Cloud computing alone offers the potential of maximizing performance and efficiency, while reducing costs and minimizing energy use. And, you can benefit from it today.
Some energy savings estimates are impressive. According to a report by the Carbon Disclosure Project (CDP) (https://www.cdproject.net/en-US/Pages/HomePage.aspx), U.S. companies will use up to 70% of their IT spend on cloud computing innovations over the next decade, which translates into carbon savings of 85.7 million tons by 2020. This is an equivalent of $12 billion U.S. per year.
Why cloud computing? Cloud computing is founded on the idea of saving. Space is saved because IT resources live somewhere else as opposed to your facility. Unlike space-filling, energy inefficient servers in house, cloud computing allows you to pay only for the services that you use.
Let’s look at the following number, 30%. This number represents the total amount of operating expenses which could be energy related in your organization. By simply moving to cloud computing, a company seeking to reduce energy consumption and energy expenses can also cut their carbon emissions drastically.
Here’s how. Because IT resources reside somewhere else instead of inside your building and are used only when needed, electricity consumption is minimized. This leads to reduced carbon emissions and better energy efficiency. But, the way energy is managed needs to change. And, facility managers need to adopt a more proactive energy management approach.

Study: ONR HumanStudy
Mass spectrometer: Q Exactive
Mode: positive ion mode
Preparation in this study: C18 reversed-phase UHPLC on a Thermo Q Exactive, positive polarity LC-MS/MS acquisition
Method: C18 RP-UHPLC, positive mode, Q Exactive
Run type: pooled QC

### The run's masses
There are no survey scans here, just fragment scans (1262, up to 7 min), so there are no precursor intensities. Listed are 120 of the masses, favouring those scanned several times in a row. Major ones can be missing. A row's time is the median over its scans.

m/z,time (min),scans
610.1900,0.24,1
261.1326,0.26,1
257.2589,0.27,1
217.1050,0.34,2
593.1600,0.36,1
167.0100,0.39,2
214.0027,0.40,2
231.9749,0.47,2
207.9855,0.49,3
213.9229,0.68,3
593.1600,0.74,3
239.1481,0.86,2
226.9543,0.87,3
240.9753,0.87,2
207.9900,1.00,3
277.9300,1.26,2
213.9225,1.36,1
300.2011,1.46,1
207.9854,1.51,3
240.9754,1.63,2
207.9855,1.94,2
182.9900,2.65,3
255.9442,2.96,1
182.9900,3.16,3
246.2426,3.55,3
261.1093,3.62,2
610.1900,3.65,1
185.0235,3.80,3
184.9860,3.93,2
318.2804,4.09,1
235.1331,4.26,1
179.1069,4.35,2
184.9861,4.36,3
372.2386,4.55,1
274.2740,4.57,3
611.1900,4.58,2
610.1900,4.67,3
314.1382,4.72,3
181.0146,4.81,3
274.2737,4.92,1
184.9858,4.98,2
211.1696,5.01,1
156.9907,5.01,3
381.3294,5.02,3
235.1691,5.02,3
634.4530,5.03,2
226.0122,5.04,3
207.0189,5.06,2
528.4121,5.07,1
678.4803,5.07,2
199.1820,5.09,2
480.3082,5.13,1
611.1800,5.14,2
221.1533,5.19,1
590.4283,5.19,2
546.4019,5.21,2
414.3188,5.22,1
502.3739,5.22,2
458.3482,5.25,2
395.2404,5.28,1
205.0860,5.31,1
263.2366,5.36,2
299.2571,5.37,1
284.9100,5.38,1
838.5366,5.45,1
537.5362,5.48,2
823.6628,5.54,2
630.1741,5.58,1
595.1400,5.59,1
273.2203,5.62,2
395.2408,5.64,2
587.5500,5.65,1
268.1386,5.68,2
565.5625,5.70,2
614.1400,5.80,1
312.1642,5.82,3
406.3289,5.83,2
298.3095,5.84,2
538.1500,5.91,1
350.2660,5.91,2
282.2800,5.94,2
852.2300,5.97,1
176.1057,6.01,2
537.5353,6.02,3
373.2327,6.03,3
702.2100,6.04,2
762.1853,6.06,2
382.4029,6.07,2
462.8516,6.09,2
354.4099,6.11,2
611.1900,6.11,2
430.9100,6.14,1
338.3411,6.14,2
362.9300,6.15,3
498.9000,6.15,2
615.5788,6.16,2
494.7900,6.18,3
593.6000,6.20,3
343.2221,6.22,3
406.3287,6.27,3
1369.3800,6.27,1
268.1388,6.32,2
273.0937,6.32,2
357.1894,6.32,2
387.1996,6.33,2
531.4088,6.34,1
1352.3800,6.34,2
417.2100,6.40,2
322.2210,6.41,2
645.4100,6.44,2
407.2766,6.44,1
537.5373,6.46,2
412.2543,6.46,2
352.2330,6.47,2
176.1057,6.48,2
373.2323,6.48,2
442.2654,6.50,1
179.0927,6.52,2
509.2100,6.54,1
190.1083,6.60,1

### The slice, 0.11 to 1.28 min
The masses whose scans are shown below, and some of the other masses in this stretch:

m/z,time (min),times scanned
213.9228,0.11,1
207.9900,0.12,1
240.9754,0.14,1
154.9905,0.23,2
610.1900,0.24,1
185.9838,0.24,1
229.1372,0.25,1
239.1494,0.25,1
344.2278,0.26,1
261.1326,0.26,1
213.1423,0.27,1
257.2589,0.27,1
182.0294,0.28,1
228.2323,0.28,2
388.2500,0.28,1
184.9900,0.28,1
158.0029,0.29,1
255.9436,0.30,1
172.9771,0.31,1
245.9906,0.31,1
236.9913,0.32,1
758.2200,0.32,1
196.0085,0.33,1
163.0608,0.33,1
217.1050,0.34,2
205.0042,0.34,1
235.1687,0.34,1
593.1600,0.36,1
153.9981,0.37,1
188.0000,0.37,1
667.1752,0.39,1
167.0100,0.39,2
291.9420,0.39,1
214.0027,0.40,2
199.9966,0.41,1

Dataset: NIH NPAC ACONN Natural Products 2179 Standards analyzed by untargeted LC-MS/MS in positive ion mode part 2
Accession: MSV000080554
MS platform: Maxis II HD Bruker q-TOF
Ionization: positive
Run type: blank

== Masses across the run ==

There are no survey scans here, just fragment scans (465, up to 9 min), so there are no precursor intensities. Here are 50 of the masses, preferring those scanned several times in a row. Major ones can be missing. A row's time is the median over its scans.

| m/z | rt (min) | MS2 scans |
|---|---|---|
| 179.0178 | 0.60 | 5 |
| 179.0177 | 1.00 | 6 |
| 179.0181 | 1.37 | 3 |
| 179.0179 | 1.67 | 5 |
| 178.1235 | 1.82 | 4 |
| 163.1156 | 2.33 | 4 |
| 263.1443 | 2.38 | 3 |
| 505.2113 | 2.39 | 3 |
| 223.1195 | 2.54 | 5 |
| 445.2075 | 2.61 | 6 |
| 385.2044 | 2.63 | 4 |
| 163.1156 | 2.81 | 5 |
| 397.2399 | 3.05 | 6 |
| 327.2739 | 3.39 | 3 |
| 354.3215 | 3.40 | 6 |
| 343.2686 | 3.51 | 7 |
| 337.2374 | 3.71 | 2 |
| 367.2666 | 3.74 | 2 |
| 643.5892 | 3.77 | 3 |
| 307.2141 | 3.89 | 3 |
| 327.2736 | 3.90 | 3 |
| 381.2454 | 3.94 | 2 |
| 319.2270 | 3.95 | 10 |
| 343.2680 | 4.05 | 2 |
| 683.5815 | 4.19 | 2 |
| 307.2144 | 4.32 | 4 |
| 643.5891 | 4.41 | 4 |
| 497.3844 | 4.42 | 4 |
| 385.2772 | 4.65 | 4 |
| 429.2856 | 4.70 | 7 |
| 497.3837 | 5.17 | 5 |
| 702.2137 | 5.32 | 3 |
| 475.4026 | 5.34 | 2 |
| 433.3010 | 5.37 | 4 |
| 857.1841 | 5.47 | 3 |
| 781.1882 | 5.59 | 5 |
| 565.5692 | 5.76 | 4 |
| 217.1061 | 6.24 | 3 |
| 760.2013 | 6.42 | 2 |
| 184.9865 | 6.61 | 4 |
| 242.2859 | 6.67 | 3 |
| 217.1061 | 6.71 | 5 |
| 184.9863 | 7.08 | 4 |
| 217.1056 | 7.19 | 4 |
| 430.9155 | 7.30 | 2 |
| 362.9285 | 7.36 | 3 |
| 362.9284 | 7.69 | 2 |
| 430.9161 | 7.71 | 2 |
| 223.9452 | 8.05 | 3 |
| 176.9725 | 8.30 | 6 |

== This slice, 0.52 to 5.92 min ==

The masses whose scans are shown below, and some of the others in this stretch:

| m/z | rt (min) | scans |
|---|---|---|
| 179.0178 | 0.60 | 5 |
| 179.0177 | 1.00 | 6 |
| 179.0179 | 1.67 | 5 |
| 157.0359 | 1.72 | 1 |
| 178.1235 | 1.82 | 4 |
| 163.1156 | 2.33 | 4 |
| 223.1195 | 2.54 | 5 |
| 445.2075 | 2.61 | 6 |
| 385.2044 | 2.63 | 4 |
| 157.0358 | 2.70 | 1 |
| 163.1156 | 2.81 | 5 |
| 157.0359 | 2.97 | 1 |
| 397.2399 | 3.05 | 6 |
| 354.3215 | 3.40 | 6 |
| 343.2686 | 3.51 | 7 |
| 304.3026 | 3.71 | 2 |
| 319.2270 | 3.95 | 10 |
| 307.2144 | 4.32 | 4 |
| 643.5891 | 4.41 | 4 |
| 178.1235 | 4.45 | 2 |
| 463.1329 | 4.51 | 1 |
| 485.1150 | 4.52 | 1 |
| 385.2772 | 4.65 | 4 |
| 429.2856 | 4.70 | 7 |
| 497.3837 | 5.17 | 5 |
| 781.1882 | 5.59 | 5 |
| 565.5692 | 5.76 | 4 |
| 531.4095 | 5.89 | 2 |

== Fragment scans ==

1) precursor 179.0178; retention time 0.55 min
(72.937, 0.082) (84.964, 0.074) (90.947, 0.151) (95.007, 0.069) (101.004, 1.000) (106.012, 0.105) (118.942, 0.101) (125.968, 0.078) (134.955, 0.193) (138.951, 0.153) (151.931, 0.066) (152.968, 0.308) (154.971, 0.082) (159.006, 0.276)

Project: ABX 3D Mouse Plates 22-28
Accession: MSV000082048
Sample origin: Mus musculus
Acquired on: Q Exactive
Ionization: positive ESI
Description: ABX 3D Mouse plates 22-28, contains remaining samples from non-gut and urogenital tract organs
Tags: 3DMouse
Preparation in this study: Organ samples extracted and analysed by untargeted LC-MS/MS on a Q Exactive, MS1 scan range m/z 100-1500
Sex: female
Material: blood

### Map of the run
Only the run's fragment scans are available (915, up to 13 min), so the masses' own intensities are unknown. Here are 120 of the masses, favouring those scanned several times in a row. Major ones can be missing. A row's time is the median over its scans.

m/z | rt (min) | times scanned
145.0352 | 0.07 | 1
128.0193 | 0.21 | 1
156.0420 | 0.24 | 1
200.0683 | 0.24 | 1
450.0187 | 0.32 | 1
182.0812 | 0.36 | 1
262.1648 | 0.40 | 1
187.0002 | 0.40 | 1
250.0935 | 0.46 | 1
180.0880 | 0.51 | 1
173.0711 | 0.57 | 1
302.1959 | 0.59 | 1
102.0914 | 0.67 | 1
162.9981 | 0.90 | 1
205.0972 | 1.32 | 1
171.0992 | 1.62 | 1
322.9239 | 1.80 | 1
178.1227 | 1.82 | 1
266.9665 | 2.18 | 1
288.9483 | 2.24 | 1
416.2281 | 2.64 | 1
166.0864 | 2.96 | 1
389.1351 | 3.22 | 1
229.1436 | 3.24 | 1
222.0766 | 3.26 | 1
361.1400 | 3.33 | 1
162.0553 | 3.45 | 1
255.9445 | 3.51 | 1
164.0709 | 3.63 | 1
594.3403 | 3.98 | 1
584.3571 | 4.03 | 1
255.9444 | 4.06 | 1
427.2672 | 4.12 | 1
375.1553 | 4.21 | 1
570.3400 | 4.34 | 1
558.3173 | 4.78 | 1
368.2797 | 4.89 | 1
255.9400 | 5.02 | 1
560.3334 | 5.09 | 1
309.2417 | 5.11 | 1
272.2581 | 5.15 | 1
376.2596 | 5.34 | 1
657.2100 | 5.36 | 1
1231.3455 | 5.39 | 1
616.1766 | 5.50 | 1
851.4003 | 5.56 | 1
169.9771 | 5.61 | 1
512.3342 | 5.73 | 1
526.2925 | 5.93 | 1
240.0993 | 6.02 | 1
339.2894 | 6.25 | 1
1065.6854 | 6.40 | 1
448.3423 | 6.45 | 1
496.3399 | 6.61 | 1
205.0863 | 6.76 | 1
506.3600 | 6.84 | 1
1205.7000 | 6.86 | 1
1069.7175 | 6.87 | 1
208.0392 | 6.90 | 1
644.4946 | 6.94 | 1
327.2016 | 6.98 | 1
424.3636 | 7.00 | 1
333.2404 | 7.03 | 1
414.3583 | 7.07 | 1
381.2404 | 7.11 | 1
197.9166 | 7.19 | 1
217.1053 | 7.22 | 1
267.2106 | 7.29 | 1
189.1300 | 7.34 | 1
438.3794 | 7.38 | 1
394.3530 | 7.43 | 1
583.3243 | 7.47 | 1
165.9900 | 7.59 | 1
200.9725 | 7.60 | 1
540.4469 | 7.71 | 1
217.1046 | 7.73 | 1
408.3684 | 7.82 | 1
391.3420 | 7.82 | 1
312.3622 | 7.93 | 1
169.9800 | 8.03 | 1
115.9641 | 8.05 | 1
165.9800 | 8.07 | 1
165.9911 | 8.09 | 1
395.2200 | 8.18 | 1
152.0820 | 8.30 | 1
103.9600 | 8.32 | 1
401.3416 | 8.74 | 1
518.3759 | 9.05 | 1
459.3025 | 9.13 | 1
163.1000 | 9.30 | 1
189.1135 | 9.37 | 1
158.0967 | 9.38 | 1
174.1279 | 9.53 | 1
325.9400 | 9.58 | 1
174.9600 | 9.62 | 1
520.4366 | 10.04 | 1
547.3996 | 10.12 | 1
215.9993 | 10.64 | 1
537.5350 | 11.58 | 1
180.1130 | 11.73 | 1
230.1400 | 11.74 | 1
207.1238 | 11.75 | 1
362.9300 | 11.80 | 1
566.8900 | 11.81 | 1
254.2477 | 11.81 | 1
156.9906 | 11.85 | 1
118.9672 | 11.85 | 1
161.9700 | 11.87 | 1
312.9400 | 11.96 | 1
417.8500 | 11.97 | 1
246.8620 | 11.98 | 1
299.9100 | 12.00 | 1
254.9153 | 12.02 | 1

Companies are turning to energy efficient strategies to minimize the energy needed to manage all their data. But, there are holes to fill. For example, Greenpeace International reports that companies not only need to measure how efficiently they’re using electricity, but also ensure that the electricity chosen to manage their cloud is clean.
A new way to manage energy, called Energy Management Information Systems (EMIS), can be useful in ensuring a truly green cloud. This is because EMIS can be cloud-based like customer relationship management (CRM) and enterprise resource planning (ERP) solutions, while also providing full visibility over energy data usage across the enterprise. And, energy resources which aren’t so clean and efficient can be identified and used less.
The most cost-effective tools provide deep insights into energy processes. To cut energy costs and improve your bottom line, you’ll need to have benchmarking and KPI analysis, flexible data formats, and energy efficiency ROI calculators built in to measure, analyze, and report on past and present energy performance. The addition of environmental impact reporting facilitates monitoring and reporting on the progress of sustainability goals.
If you don’t have total control over energy usage, then getting on the cloud is the smart move. Are you making smart decisions on your energy consumption?